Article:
Once you hit form like that, no matter how young you are, the team will start depending on you and expect you to take more responsibility. That responsibility should not deter her from playing her natural game. What makes her special is that she is very strong off the backfoot.

We don’t usually get to see that in women’s cricket where we are predominantly front foot players because we don’t get to face that kind of bounce often to play on the backfoot. 

There is an air of assured self believe about this team. Was there a conscious effort to work on that aspect?

Once you hit that note where you feel confident, you cannot go back. This team has found that, especially in the T20 format, which we were not very good at. Now suddenly we look so strong.

Everybody is so keen on doing well in the World Cup. This is a very fortunate bunch of girls; they get to play the World Twenty20 at home and the matches are televised.

Spin is expected to play a big part since the tournament is played in India. You have some variety there with off-spinners, left-arm spinners and a leg-spinner in Poonam Yadav.

We do. Poonam did very well in Bangladesh on very similar wickets. She is slower through the air and off the wicket as well, so it gets difficult to hit her, which makes her very useful in this format.

She can purchase wickets for us. We have very good left-arm spinners in Rajeshwari (Gayakwad) and Ekta Bisht, who is very experienced. Deepti Sharma is a young off-spinner who has done exceptionally well of late. We have Anuja Patil who has been a fresh breath of air for the Indian team in that she can contribute equally with the ball and bat. So, yes, we have good variety in that department and depending on the opposition and conditions, I have many options to choose from.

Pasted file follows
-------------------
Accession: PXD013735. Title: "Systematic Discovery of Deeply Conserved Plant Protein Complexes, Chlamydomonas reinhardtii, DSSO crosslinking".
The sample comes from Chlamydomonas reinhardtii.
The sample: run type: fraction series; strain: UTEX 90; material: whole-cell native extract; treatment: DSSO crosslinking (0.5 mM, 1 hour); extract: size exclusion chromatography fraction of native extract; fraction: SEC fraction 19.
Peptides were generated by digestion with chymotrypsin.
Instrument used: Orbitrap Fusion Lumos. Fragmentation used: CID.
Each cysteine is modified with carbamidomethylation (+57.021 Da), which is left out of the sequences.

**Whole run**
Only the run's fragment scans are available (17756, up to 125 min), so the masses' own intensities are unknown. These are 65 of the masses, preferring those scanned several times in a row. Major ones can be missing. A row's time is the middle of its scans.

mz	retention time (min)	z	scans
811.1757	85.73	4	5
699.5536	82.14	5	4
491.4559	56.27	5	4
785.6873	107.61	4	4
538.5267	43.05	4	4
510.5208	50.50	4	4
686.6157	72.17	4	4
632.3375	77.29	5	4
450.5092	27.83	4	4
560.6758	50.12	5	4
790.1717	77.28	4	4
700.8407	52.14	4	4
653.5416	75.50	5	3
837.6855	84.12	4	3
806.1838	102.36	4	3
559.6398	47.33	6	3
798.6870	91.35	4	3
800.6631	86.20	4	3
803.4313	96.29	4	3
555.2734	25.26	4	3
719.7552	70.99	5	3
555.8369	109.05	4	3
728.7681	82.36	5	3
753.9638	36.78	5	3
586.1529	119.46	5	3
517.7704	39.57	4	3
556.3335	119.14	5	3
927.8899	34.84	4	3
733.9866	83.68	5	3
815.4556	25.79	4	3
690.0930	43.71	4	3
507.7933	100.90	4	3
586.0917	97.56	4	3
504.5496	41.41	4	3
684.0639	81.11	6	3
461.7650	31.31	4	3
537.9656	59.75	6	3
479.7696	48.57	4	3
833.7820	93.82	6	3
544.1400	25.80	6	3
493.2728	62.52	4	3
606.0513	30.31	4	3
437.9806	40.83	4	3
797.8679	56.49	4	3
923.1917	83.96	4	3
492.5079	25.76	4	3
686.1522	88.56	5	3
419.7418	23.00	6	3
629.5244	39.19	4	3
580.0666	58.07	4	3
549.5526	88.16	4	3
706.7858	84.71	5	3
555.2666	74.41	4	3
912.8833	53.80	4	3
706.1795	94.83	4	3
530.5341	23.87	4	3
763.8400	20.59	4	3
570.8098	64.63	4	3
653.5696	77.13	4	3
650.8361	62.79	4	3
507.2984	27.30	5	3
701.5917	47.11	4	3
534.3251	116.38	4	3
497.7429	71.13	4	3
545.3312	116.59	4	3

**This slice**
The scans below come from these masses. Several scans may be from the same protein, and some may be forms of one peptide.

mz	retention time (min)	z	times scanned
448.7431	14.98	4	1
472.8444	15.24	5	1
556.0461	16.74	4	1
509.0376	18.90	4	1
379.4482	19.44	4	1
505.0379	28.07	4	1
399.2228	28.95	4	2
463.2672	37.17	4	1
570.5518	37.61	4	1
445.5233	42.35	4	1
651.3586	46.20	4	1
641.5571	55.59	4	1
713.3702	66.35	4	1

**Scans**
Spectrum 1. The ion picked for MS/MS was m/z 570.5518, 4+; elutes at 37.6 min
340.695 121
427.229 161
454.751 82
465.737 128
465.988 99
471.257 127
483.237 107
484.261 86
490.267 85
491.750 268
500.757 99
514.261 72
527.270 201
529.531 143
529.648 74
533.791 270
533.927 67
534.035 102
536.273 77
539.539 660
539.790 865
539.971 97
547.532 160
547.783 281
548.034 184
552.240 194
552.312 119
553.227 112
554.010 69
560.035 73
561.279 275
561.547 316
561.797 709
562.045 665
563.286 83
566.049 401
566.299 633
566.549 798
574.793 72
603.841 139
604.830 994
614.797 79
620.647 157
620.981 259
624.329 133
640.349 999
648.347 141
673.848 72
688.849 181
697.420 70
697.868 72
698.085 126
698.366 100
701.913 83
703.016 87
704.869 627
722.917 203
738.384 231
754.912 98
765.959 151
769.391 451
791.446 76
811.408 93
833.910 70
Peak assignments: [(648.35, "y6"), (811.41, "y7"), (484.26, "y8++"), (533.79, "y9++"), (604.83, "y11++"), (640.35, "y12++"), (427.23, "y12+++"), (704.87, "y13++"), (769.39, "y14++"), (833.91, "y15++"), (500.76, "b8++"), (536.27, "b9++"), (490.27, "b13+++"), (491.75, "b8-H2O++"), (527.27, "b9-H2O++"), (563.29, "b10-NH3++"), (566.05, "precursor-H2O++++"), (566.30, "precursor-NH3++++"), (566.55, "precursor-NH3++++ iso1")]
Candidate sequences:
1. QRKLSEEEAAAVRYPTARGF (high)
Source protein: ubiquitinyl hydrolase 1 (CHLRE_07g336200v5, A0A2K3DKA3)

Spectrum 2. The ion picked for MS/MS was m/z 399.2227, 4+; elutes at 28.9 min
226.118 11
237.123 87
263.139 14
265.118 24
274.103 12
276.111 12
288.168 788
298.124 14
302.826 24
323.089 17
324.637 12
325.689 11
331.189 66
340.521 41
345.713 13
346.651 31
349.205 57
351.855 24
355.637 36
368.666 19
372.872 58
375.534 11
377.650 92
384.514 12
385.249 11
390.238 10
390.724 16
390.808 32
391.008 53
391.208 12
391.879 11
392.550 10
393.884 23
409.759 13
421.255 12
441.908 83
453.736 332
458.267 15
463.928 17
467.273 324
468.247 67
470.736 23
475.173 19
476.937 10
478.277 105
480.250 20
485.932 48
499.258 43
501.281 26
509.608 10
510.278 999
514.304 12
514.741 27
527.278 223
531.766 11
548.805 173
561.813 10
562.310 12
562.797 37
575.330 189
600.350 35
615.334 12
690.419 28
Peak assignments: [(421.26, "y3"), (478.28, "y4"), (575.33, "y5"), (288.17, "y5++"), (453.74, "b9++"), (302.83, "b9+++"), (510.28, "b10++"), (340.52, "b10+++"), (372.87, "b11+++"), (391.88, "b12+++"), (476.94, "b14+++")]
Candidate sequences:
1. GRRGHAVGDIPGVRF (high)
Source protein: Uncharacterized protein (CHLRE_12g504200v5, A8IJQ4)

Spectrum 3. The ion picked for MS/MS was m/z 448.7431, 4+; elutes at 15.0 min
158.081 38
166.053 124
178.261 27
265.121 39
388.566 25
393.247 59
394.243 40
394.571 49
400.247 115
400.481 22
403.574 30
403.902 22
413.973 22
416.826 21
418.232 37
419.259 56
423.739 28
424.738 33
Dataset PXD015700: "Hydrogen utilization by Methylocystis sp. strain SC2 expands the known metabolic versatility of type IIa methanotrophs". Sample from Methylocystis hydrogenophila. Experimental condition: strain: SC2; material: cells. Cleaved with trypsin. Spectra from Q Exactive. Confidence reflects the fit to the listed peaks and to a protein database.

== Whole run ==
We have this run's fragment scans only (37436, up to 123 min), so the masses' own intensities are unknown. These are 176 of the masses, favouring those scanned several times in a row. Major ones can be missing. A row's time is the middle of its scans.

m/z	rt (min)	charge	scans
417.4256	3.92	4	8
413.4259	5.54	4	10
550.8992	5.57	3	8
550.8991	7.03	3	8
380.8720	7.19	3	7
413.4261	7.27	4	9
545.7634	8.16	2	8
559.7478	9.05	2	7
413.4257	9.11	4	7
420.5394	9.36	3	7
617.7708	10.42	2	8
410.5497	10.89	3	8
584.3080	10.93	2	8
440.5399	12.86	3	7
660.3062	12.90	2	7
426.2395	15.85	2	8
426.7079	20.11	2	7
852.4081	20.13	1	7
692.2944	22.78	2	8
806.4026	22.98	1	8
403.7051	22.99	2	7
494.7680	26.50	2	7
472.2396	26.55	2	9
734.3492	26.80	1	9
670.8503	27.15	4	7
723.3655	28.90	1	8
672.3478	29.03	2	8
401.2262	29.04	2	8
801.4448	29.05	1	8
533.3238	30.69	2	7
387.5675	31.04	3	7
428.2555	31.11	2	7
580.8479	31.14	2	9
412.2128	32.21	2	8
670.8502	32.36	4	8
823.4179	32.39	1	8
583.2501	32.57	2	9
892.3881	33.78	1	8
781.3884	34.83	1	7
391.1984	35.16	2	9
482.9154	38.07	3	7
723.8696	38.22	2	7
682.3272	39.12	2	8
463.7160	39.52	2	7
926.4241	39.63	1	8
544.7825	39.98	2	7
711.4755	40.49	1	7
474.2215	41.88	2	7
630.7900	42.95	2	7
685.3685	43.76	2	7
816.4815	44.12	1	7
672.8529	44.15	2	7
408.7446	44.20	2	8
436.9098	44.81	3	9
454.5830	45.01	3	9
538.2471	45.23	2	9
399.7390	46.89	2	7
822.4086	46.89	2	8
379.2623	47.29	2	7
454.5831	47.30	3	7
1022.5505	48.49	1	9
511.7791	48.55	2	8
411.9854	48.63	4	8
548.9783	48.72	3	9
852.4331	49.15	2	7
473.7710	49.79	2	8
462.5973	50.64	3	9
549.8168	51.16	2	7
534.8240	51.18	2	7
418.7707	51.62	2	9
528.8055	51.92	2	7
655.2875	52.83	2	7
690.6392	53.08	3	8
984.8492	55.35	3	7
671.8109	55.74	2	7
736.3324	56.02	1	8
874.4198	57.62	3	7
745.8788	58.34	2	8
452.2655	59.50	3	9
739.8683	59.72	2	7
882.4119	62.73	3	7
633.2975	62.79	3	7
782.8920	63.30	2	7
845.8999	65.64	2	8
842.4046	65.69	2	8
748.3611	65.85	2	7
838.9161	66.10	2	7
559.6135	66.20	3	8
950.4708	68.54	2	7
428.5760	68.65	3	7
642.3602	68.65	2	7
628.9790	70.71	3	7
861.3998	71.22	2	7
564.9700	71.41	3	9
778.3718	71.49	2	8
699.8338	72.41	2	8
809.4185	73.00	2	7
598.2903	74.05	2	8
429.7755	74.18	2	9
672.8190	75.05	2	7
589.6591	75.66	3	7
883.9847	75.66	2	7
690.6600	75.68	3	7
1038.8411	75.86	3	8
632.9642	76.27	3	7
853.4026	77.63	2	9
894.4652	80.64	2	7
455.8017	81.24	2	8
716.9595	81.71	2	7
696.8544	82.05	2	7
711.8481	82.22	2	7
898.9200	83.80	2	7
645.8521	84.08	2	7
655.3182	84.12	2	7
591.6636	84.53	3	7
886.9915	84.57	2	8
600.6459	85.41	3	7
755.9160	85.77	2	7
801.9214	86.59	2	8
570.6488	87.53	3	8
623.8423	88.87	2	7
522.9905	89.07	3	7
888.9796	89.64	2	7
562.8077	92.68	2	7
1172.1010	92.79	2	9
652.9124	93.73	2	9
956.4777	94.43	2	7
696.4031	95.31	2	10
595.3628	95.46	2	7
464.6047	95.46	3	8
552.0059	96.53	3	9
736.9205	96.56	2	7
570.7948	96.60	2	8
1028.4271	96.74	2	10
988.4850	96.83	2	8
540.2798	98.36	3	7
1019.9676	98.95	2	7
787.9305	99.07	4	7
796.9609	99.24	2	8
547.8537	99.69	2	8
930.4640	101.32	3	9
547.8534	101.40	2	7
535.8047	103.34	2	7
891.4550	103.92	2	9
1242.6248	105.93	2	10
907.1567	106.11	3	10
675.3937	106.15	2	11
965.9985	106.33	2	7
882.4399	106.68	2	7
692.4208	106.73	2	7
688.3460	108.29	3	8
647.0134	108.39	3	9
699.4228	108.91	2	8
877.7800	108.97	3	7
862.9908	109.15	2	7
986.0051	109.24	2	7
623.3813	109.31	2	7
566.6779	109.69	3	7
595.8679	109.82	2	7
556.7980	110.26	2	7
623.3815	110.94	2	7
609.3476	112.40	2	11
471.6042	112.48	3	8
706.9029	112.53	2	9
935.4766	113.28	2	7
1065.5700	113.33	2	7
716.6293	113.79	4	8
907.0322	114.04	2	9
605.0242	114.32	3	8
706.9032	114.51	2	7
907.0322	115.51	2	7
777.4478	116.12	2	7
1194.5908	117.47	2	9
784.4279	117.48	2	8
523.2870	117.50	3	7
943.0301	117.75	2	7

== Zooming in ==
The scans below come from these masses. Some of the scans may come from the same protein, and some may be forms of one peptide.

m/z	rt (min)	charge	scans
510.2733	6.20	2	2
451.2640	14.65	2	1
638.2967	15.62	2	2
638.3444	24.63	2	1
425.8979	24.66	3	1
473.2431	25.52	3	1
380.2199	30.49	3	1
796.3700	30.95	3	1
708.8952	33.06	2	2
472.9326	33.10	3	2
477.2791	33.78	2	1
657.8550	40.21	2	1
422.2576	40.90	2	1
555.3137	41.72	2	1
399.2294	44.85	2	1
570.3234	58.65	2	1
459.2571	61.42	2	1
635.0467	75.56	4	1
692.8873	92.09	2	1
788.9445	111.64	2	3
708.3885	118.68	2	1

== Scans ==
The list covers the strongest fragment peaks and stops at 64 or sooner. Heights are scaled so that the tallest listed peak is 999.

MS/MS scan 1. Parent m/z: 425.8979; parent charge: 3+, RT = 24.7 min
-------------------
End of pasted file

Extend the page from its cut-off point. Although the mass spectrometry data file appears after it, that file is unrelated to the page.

What are some of the main changes you have observed in the way women’s cricket is run in India since it came under the BCCI patronage?

According to me the top most advantage is that now we have a chance to interact more with the men cricketers and male coaches. No matter what you say, cricket is still dominated by men, and it is they who set the standard.

They have a lot of knowledge to give us that would help us immensely and give the girls confidence. The central contracts have come as a huge boost for women’s cricket in India as it gives the girls the opportunity to play cricket as a profession and earn a living through it. Since we got under the BCCI head, even the state associations have started to promote women’s cricket and give them the same facilities that the boys get.

We have good pre-tournament camps now, access to the NCA facilities, good trainers and physios. As a result the girls have become more aware of how to take care of their bodies, what routine to follow during the season and in the off season.

They are more aware of how to manage injuries, and when injuries do happen, the BCCI takes care of us by putting us up in rehabs. These are good times for women’s cricket in India.

Courtesy: BCCI